3 Methods Hospitals Can Recuperate Surgical Revenues by Leveraging AI and Automation

No department is more central than surgical services to the overall financial health of a hospital, nor more important to its reputation and its potential for growth.

Hospitals’ operating suites contain much of their advanced, automated technology, such as robots and lasers, yet far too often, hospitals still rely on an awkward combination of legacy technologies – spreadsheets, electronic health records (EHR) tools, phone calls, and faxes – to manage surgical services.

Most surgical departments lack effective automation to address these two common challenges:

  • Manual processes: Surgical scheduling is typically characterized by stressed, overstretched administrative staff at both ends: in the hospital and in surgeons’ practices. Automation should remove friction at every step and ease their burdens from end to end.
  • Inadequate analytics: Turning data into action can be difficult when systems are not specifically designed to analyze and present the data in a way that motivates users to take the needed actions. Basic data visualization and performance analytics are a given for any software, but most perioperative management software isn’t sophisticated enough to coordinate the steps that maximize scheduling lead times and strategically fill white space.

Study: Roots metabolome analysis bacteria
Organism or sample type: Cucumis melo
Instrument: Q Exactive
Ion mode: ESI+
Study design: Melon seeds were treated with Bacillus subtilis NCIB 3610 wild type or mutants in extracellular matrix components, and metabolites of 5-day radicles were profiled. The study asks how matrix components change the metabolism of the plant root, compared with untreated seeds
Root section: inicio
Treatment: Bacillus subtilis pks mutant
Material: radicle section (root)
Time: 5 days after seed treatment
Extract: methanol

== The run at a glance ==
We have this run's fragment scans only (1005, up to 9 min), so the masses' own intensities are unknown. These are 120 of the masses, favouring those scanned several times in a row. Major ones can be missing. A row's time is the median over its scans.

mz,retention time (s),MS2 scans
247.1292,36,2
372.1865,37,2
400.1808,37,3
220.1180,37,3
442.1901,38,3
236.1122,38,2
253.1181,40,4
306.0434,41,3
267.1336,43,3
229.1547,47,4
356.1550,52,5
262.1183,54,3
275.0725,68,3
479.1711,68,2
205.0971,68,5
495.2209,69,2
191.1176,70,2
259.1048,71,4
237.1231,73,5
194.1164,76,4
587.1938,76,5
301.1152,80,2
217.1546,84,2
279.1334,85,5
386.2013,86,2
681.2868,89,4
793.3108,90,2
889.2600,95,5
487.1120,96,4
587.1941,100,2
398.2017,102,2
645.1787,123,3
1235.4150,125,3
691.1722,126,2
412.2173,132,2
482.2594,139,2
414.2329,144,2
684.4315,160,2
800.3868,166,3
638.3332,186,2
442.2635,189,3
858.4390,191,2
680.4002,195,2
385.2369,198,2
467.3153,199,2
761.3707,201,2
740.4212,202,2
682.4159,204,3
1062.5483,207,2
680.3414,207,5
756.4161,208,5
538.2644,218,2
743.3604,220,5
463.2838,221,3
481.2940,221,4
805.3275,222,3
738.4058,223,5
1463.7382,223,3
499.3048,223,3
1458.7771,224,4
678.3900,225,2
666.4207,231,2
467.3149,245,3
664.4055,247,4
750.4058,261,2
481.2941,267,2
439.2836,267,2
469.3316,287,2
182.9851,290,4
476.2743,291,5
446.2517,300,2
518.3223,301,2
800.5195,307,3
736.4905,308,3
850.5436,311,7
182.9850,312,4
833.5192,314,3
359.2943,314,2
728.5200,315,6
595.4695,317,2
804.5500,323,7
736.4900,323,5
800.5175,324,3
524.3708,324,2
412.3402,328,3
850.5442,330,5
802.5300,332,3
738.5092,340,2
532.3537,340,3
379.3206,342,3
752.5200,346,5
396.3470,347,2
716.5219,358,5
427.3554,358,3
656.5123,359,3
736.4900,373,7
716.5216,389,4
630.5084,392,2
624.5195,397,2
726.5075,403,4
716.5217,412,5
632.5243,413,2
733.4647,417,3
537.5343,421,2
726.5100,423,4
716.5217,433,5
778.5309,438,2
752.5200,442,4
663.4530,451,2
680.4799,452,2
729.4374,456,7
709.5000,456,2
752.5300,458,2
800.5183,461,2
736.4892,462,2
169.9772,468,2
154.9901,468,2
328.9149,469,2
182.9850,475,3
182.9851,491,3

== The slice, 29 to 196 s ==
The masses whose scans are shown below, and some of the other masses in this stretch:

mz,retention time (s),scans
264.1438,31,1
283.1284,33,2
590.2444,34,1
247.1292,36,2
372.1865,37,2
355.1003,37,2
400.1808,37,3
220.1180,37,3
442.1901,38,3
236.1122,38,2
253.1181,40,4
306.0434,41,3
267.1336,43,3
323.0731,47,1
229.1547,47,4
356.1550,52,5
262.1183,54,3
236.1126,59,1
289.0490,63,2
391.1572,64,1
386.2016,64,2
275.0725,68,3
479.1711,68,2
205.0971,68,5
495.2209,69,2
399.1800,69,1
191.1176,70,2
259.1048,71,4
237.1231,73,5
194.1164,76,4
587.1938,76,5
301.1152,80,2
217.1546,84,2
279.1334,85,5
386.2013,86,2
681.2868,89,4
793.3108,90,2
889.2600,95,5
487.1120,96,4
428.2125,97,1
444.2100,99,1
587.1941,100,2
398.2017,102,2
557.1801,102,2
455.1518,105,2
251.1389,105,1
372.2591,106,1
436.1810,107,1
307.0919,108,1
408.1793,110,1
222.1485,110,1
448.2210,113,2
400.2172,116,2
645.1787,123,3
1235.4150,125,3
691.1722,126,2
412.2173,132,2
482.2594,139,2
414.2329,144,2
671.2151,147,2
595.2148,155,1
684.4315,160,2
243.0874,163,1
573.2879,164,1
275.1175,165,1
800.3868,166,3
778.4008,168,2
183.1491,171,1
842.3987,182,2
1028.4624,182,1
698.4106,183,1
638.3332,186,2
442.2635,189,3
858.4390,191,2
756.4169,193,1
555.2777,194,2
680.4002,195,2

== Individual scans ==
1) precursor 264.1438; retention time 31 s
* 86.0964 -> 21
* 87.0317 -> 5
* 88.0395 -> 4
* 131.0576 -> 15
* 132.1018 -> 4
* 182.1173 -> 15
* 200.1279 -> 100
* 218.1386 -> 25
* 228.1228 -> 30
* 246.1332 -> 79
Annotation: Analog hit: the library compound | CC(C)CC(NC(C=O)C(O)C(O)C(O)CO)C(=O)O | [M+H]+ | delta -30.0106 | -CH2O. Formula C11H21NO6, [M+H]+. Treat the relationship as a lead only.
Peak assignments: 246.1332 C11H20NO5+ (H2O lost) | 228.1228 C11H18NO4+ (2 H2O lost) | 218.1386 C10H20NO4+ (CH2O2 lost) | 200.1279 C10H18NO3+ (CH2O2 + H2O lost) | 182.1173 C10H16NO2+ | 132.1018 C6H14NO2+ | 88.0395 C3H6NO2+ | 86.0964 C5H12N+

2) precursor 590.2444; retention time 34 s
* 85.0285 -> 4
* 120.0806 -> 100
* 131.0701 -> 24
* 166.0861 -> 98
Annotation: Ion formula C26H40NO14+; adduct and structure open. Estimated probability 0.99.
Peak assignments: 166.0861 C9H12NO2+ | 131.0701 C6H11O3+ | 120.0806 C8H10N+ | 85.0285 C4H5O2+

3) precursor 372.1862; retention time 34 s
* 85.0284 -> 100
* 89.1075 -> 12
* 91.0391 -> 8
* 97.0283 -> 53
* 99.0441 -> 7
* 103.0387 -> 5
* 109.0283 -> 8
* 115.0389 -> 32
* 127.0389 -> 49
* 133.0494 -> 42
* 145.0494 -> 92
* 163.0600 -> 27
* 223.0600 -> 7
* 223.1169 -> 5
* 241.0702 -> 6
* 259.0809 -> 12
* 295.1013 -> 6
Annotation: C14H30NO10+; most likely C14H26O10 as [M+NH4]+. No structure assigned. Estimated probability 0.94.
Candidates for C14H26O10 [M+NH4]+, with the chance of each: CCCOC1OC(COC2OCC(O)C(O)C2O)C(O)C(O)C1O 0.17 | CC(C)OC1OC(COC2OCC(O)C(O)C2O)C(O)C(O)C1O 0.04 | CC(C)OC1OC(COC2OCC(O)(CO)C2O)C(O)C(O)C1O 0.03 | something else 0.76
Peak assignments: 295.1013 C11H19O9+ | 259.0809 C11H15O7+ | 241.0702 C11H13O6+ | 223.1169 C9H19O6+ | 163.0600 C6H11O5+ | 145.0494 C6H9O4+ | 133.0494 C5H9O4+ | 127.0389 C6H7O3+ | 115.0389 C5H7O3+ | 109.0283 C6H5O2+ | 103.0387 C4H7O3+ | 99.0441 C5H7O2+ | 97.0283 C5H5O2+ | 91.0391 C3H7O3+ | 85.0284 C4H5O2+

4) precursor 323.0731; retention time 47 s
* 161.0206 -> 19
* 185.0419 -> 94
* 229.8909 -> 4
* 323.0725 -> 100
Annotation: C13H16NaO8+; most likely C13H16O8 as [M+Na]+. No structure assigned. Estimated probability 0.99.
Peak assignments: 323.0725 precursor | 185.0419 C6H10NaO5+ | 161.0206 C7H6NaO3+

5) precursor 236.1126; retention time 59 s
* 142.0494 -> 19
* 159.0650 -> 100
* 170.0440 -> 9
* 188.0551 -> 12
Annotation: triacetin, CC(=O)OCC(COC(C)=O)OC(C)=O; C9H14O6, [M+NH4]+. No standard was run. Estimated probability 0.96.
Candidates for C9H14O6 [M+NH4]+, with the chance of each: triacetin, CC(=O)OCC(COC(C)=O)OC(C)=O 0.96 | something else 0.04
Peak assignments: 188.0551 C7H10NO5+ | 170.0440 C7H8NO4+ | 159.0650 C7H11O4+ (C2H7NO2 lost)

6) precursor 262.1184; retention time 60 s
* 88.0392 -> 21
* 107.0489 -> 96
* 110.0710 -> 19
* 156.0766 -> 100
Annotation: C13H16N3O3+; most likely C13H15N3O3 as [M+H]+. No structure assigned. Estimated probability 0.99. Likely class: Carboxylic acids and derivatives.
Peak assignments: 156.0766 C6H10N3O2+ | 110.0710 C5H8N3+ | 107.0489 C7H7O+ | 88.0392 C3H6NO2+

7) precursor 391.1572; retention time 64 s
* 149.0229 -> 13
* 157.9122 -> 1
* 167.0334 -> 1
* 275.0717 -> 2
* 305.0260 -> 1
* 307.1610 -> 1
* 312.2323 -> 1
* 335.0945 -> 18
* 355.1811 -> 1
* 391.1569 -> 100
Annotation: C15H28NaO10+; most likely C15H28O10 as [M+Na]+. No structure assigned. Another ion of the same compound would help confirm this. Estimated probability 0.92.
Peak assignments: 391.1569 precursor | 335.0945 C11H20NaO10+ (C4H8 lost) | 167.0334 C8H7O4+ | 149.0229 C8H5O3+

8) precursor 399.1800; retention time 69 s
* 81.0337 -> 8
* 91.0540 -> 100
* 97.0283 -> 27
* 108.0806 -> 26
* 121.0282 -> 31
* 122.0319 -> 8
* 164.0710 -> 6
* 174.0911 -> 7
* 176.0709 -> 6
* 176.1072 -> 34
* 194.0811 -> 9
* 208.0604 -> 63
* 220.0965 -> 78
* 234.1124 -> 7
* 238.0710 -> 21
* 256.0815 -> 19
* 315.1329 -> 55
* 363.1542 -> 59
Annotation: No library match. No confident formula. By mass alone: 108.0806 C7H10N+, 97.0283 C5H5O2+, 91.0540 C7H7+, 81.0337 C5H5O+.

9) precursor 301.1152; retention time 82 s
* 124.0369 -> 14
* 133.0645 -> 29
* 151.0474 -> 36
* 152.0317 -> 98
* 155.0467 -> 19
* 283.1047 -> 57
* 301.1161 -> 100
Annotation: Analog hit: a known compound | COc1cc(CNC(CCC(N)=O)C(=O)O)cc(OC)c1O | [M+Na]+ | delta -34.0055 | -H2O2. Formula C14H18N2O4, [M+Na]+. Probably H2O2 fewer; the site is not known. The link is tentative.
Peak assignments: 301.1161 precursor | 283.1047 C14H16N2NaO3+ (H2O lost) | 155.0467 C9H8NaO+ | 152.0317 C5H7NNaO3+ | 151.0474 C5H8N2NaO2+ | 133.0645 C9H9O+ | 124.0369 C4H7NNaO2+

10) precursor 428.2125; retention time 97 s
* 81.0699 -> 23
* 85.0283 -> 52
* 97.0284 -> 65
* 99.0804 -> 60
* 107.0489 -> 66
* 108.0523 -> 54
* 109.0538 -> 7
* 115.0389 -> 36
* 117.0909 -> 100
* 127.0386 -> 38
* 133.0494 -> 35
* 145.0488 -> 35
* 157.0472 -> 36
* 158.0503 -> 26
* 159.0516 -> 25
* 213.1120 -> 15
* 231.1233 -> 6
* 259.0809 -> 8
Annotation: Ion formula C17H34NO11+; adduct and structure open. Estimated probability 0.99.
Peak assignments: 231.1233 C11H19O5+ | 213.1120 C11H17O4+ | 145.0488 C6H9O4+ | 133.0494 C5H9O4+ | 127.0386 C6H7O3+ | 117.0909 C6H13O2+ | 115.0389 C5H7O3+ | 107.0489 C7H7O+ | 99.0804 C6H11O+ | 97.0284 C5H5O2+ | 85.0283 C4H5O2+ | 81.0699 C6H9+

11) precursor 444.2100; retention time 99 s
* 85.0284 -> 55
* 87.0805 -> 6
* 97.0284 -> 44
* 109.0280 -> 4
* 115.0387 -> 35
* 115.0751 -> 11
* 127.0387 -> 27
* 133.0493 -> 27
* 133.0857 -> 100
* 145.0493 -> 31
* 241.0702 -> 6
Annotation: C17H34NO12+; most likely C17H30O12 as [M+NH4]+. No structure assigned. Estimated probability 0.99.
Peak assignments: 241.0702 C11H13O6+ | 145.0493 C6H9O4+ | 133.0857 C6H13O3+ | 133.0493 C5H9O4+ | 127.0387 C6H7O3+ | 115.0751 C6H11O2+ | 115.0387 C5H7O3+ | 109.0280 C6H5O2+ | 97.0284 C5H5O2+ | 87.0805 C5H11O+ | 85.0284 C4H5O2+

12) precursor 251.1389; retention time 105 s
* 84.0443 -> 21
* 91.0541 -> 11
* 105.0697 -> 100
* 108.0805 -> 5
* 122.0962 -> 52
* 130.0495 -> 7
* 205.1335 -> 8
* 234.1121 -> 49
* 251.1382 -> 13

However, hospitals can surmount these challenges through the adoption of automation software, which use artificial intelligence (AI) and machine learning to identify issues, apply automation and behavioral science to orchestrate actions, then leverage statistical analytics to help manage accountability and performance.

Following are three ways that automation software tools enable hospitals to grow revenues and utilization:

Unlock operating room time

It’s only natural for people to conserve scarce resources to be sure they’re there when they need them. That’s what surgeons tend to do with operating room (OR) “block time.” Block time lets them establish predictable schedules for themselves and their patients and assures them of being able to do procedures in a timely fashion.